Home Buying Don’ts
Your home buying process is well underway. The sellers accepted your offer to purchase. The home is officially under contract and you’re counting down the days to settlement. The lender has pre-approved you, so buying the house is a sure thing, right? Not quite. Nothing is certain until the keys are in your hands. There are still major hurdles to get past before you settle, and your actions between now and then can create headaches, slowdowns, and even stop the transaction.
1. Don’t Make a Major Purchase
You’ve just found out your credit is A+. That’s great news, because a new car would look fantastic in the driveway of your new home. But hang on–if you are depending on a mortgage to move in, you’d best wait until after settlement to purchase that car. Any loan applications you make will appear on your CRAA and could potentially take you over the edge in terms of being able to afford your home loan. Using cash to purchase the car could also create a problem, since banks consider cash reserves when approving your mortgage. If you must make a major purchase before settlement, talk to your loan officer before you do it.
2. Don’t Change Jobs Unless It’s Necessary
Lenders like to see a consistent job history. They aren’t usually as nervous if you change jobs within the same field, but it’s better to stay put until the keys to the house are in your hand.
3. Don’t Give a Cash Deposit Directly to the Seller where it is a Sale By Owner
Your good faith deposit should go into a trust account. Some for sale by owner sellers don’t understand that funds are to be applied to your expenses at settlement. We have heared many stories about sellers who spend the deposit money prior to settlement. When the purchase contract does not proceed for valid reasons–such as financing or repair issues, the buyers had to fight for a refund. Find a solicitor or other neutral party who will hold the deposit for you until closing day and make sure your contract dictates what happens to the funds if the purchase doesn’t proceed.
4. Don’t Let Your Emotions Take Over
Keep a cool head during the entire home buying process, especially during and after an inspection. Be realistic. No home is perfect, especially older homes. It’s not unusual for new owners to take care of some repairs themselves. Don’t let the seller’s refusal to do a small repair kill the deal on a home you truly love. On the other hand, don’t fall so much in love with the house that you’ll buy it no matter what needs to be done–unless you’re absolutely sure you can handle it emotionally and financially. Decide what type of repairs you can realistically tackle, then stick with the decision.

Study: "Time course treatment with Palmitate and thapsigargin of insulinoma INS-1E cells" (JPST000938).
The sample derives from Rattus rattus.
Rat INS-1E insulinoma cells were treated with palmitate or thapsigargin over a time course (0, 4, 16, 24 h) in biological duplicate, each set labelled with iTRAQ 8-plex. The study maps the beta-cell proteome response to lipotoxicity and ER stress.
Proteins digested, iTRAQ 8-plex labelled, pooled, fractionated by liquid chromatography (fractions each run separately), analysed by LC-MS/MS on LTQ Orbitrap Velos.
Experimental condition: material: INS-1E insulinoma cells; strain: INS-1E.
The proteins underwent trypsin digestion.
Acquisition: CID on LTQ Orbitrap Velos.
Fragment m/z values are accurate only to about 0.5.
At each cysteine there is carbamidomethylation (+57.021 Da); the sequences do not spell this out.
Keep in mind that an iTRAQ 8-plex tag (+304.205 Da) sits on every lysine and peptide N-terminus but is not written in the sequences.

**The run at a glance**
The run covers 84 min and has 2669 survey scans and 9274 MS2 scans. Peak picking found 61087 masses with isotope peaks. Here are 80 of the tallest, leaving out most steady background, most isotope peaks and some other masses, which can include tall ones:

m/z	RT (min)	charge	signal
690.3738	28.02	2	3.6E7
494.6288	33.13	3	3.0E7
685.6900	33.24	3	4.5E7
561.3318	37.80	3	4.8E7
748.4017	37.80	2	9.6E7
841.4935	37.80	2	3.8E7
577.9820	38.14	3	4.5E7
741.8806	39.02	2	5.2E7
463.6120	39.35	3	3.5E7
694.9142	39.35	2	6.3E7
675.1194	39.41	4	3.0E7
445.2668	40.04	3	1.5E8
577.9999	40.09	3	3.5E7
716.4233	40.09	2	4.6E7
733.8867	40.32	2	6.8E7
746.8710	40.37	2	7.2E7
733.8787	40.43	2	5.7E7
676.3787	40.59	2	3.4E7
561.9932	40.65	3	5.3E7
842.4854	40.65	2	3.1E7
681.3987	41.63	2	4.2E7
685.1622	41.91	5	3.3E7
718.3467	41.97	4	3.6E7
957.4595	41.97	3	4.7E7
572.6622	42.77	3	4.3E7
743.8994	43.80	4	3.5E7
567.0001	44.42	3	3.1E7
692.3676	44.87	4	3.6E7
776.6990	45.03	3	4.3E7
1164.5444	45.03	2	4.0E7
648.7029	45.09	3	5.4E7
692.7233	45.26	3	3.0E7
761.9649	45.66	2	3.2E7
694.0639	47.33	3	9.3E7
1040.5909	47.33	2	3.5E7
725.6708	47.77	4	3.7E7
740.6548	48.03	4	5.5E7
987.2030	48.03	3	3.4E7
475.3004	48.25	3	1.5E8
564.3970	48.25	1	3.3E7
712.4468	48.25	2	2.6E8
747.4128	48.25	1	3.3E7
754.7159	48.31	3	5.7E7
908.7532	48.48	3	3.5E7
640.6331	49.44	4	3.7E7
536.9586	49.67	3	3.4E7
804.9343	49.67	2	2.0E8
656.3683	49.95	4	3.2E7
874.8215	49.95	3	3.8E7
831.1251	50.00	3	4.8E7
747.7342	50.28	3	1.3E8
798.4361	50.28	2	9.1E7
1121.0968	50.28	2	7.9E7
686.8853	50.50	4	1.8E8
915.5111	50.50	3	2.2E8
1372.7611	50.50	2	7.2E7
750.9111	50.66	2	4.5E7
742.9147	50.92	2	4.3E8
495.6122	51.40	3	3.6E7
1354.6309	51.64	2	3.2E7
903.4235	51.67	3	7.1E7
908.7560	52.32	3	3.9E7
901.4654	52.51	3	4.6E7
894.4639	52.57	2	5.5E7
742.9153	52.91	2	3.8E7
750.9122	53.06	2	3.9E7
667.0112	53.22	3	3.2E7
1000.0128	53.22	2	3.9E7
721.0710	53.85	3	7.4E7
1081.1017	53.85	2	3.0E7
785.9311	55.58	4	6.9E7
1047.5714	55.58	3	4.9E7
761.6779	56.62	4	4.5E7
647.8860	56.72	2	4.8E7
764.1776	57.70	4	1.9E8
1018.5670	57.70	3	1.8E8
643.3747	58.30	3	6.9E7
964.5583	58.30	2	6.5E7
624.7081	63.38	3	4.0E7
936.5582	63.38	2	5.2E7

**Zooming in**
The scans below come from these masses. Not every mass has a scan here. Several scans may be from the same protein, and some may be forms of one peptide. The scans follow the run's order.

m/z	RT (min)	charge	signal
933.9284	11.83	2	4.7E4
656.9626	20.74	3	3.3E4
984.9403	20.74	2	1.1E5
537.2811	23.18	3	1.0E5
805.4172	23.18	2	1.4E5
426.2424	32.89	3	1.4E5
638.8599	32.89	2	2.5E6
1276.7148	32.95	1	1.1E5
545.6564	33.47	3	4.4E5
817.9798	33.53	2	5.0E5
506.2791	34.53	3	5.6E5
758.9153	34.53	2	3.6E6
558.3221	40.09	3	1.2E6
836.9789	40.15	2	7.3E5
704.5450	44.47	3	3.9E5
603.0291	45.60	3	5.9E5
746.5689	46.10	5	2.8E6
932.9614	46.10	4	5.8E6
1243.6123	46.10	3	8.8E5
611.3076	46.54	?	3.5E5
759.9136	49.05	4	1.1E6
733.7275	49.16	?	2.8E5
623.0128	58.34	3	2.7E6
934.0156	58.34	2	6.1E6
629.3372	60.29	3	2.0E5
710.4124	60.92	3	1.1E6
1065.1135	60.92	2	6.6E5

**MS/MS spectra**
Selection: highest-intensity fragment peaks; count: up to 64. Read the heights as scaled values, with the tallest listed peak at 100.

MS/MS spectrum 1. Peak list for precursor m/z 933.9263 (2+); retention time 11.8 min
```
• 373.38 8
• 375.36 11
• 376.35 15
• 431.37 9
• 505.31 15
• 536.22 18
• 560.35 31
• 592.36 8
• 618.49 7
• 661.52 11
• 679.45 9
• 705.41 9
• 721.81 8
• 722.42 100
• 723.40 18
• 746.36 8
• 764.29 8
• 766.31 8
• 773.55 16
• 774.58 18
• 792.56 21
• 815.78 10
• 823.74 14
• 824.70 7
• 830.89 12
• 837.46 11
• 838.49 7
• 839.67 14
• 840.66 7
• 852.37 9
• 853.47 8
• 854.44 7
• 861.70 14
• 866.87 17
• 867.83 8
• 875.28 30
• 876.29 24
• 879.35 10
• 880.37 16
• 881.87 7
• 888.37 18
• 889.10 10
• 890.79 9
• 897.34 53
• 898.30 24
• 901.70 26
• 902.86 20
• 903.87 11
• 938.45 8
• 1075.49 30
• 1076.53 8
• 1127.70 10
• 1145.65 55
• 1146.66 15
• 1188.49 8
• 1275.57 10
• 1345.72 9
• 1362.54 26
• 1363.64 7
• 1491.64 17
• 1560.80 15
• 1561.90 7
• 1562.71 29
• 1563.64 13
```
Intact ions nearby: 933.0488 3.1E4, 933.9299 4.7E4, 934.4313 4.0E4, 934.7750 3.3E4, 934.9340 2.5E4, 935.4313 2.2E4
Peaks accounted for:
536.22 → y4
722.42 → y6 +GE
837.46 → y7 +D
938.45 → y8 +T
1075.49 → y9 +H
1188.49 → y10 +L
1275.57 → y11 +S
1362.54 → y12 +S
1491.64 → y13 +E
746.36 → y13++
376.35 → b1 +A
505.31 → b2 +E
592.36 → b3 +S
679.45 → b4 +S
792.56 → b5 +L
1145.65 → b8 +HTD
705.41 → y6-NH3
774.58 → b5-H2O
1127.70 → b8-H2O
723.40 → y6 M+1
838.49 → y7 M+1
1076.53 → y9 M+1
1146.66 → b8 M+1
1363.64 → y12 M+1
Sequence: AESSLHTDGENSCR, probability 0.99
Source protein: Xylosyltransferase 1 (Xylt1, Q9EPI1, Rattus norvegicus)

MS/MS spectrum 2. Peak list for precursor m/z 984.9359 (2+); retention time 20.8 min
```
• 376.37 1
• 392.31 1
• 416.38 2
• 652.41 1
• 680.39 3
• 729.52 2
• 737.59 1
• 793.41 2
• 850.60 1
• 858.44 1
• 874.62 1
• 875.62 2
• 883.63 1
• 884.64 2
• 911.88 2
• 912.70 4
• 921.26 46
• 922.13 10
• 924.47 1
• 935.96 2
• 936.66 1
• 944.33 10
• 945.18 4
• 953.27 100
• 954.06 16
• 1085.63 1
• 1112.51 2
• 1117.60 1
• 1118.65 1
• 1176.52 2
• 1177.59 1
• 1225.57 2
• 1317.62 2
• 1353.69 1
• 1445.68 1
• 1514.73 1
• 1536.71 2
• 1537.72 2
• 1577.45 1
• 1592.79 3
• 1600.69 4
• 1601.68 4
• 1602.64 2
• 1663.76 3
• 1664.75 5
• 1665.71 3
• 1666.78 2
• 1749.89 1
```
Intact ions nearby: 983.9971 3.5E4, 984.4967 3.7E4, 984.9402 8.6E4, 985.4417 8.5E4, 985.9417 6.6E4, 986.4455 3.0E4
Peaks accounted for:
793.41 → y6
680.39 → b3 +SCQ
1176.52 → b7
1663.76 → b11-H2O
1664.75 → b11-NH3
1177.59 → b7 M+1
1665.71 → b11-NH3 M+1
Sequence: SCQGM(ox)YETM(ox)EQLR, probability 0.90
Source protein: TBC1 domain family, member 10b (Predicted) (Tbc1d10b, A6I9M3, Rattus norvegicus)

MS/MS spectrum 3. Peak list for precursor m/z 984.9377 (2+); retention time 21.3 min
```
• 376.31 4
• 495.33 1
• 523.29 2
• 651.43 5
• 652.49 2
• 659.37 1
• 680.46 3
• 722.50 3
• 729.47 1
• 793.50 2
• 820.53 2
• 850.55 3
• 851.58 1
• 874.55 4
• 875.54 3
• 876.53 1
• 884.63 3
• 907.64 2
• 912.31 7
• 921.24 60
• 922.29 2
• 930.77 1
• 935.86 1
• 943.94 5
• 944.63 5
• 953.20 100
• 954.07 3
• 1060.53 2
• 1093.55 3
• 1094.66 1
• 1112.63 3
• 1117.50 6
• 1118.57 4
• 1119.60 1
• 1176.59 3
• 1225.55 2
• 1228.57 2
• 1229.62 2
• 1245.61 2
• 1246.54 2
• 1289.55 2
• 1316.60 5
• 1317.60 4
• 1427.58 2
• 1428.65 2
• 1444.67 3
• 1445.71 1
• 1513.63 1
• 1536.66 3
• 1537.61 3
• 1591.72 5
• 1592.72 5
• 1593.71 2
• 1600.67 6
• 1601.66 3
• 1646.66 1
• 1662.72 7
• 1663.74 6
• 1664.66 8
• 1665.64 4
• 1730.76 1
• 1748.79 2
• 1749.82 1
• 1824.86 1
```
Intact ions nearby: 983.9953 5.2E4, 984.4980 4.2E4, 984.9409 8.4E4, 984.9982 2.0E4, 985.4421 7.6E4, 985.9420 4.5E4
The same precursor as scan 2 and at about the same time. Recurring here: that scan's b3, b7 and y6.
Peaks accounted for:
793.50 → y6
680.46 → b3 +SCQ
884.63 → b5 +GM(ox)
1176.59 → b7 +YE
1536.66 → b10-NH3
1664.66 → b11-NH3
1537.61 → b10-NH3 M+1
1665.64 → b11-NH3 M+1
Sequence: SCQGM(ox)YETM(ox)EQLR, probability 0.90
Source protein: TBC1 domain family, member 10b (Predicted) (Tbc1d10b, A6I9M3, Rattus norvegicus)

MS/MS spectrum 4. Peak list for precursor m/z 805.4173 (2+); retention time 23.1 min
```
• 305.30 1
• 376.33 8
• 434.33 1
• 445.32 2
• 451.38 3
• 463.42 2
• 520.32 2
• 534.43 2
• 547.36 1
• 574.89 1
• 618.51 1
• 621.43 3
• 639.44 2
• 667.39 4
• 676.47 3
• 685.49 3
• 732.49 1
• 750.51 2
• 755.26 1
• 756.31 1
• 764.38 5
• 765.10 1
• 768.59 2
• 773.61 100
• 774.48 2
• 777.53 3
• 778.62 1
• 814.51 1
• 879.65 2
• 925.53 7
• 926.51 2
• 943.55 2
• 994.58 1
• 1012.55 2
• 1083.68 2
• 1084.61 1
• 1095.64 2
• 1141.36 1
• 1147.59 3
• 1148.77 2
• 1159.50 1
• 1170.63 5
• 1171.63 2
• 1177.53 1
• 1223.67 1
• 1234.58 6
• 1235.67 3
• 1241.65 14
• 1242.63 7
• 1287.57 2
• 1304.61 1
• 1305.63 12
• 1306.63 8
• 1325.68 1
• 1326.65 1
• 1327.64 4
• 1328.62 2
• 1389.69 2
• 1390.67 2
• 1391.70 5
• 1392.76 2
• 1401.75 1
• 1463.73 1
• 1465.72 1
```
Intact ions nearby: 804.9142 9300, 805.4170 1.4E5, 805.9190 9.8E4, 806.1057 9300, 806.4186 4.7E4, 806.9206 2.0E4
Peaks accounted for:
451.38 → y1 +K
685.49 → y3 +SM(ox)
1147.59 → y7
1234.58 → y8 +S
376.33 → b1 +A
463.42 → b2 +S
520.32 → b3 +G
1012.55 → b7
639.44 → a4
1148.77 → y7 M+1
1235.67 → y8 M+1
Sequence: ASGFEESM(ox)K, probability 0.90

5. Don’t Forget to Switch on the Utilities
That sounds simple, but you’d be surprised how many people forget to apply for utility service at their new home. Call the utility companies as soon as you have a contract. Find out how many days lead time they need to switch the service, then get back with them when you have a firm closing date. Don’t forget to discontinue services at your old home.
6. Line Up Your Insurance
A no-brainer, right? But it’s another often-forgotten task that buyers scramble to take care of at the last minute. Before closing, your lender will want to see an insurance binder showing you have coverage for the new home. Get it as early as possible so that settlement isn’t delayed. In some locations, additional types of insurance coverage might be necessary. Talk to your lender about insurance requirements well before settlement.
7. Don’t Become Best Friends with the Seller
It’s great to be friendly, but don’t get into too many long discussions with the sellers, because personality conflicts often cloud judgments. Remember, this is their home. You’re no doubt excited about moving in, and if you didn’t like the house you wouldn’t have offered to buy it. But you’ll make changes–everyone does. A casual statement about “ripping up that ugly carpet” might be hurtful enough to keep the seller from negotiating with you about repairs or other issues that crop up.
8. Don’t Panic if the Appraisal Comes in Low
At least not at first. There are some things you (and your agent) can do to correct the problem. Study your options.
9. Don’t Go It Alone
If you’re working with an agent, it’s the agent’s duty to track many of the day to day details that involve the lender, the seller, or the seller’s agent.
10. Don’t Ignore Lender Requirements
Know what is expected of you and take care of it. For instance, a Certificate of Eligibility is required to move forward on a VA loan. That’s something you must handle yourself. Answer lender questions and provide required paperwork as quickly as possible–your closing depends on it.